proper testing and early action are in helping people make every breath count.”


Event images are available for download at: XXX, or by contacting: [insert local
media contact details].


For information about World Spirometry Day events taking place in your area
or across Europe, please visit:
                          www.yearofthelung.org/wsd-events


For further information from the European Respiratory Society or the European
Lung Foundation, please contact Maita Soukup on 020 7815 3946 / 07526 275
073 or Maita.Soukup@munroforster.com
Notes to editors


About [your organisation]


If you choose to include quotes above, please also include the following information:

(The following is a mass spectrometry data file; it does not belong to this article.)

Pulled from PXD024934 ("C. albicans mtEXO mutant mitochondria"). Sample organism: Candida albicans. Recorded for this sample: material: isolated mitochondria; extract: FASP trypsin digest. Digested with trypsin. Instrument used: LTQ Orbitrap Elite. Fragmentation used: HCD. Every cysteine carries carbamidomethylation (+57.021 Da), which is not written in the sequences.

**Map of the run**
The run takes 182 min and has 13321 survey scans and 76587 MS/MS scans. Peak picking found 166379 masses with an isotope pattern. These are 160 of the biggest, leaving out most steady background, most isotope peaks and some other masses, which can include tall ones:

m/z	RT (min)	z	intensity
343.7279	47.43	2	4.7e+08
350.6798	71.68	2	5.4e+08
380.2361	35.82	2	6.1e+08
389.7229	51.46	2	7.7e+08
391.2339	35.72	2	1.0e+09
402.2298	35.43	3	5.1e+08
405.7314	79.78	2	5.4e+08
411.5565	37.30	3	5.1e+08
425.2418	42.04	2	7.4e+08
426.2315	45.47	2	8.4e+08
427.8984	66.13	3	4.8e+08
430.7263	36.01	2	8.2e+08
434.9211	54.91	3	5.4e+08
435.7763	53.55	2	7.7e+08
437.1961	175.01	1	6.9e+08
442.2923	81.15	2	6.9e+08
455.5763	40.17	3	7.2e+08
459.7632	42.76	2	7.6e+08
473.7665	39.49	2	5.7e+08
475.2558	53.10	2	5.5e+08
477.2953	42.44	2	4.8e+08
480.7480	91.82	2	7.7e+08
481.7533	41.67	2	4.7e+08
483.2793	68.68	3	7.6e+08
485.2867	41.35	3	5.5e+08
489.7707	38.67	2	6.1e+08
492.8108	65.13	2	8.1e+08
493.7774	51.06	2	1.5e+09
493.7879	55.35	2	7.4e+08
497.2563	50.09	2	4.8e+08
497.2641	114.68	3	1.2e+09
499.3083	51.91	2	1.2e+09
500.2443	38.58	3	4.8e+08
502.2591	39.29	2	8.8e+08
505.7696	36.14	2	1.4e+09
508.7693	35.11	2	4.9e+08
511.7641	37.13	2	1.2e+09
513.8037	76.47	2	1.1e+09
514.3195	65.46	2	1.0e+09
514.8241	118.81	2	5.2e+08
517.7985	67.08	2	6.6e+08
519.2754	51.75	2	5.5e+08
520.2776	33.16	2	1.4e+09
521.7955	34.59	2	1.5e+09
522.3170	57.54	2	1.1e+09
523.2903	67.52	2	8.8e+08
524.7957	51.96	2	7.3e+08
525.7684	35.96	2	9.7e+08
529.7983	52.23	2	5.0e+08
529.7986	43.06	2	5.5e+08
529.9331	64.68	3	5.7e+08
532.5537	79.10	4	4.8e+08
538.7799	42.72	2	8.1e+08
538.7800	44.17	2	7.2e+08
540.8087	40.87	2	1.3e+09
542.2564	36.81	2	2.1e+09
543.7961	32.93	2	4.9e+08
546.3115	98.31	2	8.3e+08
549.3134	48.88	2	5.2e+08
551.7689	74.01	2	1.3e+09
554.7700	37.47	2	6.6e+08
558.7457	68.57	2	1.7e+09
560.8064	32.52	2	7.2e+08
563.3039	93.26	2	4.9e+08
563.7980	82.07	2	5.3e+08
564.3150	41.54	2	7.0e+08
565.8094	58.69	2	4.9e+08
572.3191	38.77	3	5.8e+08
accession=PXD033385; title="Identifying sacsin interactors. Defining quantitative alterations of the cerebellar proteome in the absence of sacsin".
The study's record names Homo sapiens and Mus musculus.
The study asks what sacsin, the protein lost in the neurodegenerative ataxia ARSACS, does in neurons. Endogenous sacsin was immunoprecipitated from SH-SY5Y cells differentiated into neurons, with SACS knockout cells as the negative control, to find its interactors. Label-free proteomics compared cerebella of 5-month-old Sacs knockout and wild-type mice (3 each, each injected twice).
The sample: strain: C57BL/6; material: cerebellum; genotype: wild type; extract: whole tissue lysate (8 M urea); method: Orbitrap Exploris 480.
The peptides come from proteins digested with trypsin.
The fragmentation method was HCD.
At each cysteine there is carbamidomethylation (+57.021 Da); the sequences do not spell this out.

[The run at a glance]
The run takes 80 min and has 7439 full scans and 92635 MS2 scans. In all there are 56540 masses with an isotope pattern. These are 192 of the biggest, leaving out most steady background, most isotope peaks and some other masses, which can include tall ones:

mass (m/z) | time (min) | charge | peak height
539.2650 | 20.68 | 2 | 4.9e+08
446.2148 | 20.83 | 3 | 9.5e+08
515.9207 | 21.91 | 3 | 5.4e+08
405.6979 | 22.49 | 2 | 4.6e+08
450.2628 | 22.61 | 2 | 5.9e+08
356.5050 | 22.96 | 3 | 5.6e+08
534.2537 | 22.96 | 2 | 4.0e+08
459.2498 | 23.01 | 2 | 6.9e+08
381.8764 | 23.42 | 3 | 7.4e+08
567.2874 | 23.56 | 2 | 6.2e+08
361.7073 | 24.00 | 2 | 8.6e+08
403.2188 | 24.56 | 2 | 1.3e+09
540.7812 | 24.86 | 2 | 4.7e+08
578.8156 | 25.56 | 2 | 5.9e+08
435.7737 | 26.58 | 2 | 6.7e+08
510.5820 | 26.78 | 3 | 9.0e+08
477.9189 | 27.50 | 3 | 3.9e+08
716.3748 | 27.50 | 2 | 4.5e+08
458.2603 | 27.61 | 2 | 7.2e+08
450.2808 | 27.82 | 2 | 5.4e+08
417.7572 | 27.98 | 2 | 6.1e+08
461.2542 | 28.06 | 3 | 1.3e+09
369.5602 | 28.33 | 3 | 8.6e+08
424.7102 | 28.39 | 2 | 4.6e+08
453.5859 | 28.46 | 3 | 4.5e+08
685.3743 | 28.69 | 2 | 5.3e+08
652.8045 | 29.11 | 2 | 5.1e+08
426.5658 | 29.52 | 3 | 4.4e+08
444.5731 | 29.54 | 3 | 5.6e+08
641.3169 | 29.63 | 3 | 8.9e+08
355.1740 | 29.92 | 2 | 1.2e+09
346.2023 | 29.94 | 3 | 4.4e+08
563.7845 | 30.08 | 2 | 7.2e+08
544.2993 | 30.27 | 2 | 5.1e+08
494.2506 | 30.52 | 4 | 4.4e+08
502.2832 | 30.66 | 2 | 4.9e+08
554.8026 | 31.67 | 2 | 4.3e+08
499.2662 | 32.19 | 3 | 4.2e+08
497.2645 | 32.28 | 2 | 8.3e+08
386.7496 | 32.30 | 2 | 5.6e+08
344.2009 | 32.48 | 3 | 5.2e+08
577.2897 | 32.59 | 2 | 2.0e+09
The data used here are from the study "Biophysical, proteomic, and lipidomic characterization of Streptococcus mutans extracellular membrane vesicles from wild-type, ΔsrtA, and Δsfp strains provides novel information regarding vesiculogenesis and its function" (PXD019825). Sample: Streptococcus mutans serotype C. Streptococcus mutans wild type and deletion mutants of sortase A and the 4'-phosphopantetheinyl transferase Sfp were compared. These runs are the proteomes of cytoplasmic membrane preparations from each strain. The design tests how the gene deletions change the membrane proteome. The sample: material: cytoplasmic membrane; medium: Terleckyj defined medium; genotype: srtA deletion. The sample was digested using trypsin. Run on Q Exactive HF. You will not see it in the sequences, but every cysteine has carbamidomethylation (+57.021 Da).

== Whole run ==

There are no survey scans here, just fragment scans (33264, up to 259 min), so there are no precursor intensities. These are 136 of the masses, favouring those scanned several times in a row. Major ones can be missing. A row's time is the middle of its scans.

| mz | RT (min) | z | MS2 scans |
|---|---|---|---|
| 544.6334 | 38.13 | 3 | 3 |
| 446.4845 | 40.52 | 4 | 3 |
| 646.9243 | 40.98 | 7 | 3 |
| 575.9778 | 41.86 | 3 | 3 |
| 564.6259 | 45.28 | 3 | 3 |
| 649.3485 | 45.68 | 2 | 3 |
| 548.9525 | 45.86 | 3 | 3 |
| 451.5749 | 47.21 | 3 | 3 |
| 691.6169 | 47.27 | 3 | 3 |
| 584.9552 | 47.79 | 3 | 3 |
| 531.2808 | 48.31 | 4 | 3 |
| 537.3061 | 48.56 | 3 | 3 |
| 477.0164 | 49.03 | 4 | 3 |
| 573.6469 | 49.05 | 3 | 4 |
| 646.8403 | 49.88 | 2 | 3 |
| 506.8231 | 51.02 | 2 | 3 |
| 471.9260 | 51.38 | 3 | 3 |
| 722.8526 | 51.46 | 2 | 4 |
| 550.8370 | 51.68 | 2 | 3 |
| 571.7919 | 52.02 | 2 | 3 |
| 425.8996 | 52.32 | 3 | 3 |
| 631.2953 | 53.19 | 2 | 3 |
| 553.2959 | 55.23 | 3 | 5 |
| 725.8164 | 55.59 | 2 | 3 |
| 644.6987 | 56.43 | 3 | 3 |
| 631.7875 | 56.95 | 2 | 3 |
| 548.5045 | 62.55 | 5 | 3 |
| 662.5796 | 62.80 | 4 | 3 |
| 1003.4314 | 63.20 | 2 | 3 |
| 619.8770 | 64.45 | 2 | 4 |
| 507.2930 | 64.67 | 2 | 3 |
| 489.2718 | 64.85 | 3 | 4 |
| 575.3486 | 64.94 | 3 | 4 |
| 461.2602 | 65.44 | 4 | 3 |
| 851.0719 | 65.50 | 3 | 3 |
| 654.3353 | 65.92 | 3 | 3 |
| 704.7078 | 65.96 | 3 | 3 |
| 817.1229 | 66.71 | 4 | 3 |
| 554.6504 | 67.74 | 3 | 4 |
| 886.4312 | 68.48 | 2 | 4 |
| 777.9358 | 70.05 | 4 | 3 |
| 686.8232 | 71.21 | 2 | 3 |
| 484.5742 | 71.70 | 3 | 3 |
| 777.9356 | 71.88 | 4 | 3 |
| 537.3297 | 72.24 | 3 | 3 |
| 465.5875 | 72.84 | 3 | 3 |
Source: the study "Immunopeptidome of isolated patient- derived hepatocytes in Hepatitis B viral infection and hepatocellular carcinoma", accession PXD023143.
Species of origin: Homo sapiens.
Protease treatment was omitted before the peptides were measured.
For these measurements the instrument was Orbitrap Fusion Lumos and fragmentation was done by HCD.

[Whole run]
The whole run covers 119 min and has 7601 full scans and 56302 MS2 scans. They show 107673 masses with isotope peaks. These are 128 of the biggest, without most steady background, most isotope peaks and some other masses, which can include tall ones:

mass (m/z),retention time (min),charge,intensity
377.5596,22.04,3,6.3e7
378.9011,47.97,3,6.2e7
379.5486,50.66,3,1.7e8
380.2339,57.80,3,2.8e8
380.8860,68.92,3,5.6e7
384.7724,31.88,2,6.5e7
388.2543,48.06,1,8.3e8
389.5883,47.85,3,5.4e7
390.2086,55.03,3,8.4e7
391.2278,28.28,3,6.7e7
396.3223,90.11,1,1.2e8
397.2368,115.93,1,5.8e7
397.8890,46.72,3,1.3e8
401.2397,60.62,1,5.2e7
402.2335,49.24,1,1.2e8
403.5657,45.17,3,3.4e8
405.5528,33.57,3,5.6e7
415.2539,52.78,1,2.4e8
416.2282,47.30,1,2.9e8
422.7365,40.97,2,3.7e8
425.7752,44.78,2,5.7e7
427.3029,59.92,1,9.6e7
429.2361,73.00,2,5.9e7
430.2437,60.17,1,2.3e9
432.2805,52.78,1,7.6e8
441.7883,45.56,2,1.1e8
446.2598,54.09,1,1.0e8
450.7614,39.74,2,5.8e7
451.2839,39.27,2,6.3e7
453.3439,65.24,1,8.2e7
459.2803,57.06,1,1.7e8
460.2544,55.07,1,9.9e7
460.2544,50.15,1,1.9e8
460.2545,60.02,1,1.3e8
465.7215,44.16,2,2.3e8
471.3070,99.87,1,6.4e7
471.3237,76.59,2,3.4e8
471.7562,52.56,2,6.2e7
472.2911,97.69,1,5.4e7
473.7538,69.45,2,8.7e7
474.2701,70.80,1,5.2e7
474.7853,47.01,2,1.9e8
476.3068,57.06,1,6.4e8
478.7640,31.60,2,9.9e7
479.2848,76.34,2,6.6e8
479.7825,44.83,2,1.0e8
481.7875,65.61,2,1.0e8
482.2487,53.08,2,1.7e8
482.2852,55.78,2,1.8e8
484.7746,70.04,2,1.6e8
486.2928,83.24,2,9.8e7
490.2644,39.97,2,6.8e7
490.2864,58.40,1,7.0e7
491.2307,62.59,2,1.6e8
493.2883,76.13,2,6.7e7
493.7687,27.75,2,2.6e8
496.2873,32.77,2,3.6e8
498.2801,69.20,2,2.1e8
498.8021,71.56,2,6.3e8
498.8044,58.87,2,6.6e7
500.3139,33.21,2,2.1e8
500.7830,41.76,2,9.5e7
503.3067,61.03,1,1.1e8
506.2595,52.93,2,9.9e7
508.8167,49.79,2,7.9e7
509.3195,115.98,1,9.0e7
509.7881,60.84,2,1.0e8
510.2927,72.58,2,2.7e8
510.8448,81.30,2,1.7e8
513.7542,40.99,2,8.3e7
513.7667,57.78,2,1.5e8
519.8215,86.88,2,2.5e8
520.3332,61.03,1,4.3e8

About ERS
The European Respiratory Society (ERS) seeks to raise awareness of lung health
and improve prevention, management and treatment of respiratory disease. The
leading professional organisation in its field in Europe, it is broad-based, with some
10,000 members in over 100 countries and a scope covering both basic science and
clinical medicine. ERS activities comprise organising scientific and educational
events; devising and making available educational materials through distance
learning or seminars; and publishing a series of landmark medical journals.
More at www.ersnet.org.


About the ELF
The European Lung Foundation is the public voice of the European Respiratory
Society (ERS). The aim of the organisation is to translate into lay terms and
disseminate the most up-to-date scientific information from the respiratory
professionals at the ERS to patients, the public, media and politicians throughout
Europe. The ELF website (www.european-lung-foundation.org) is an important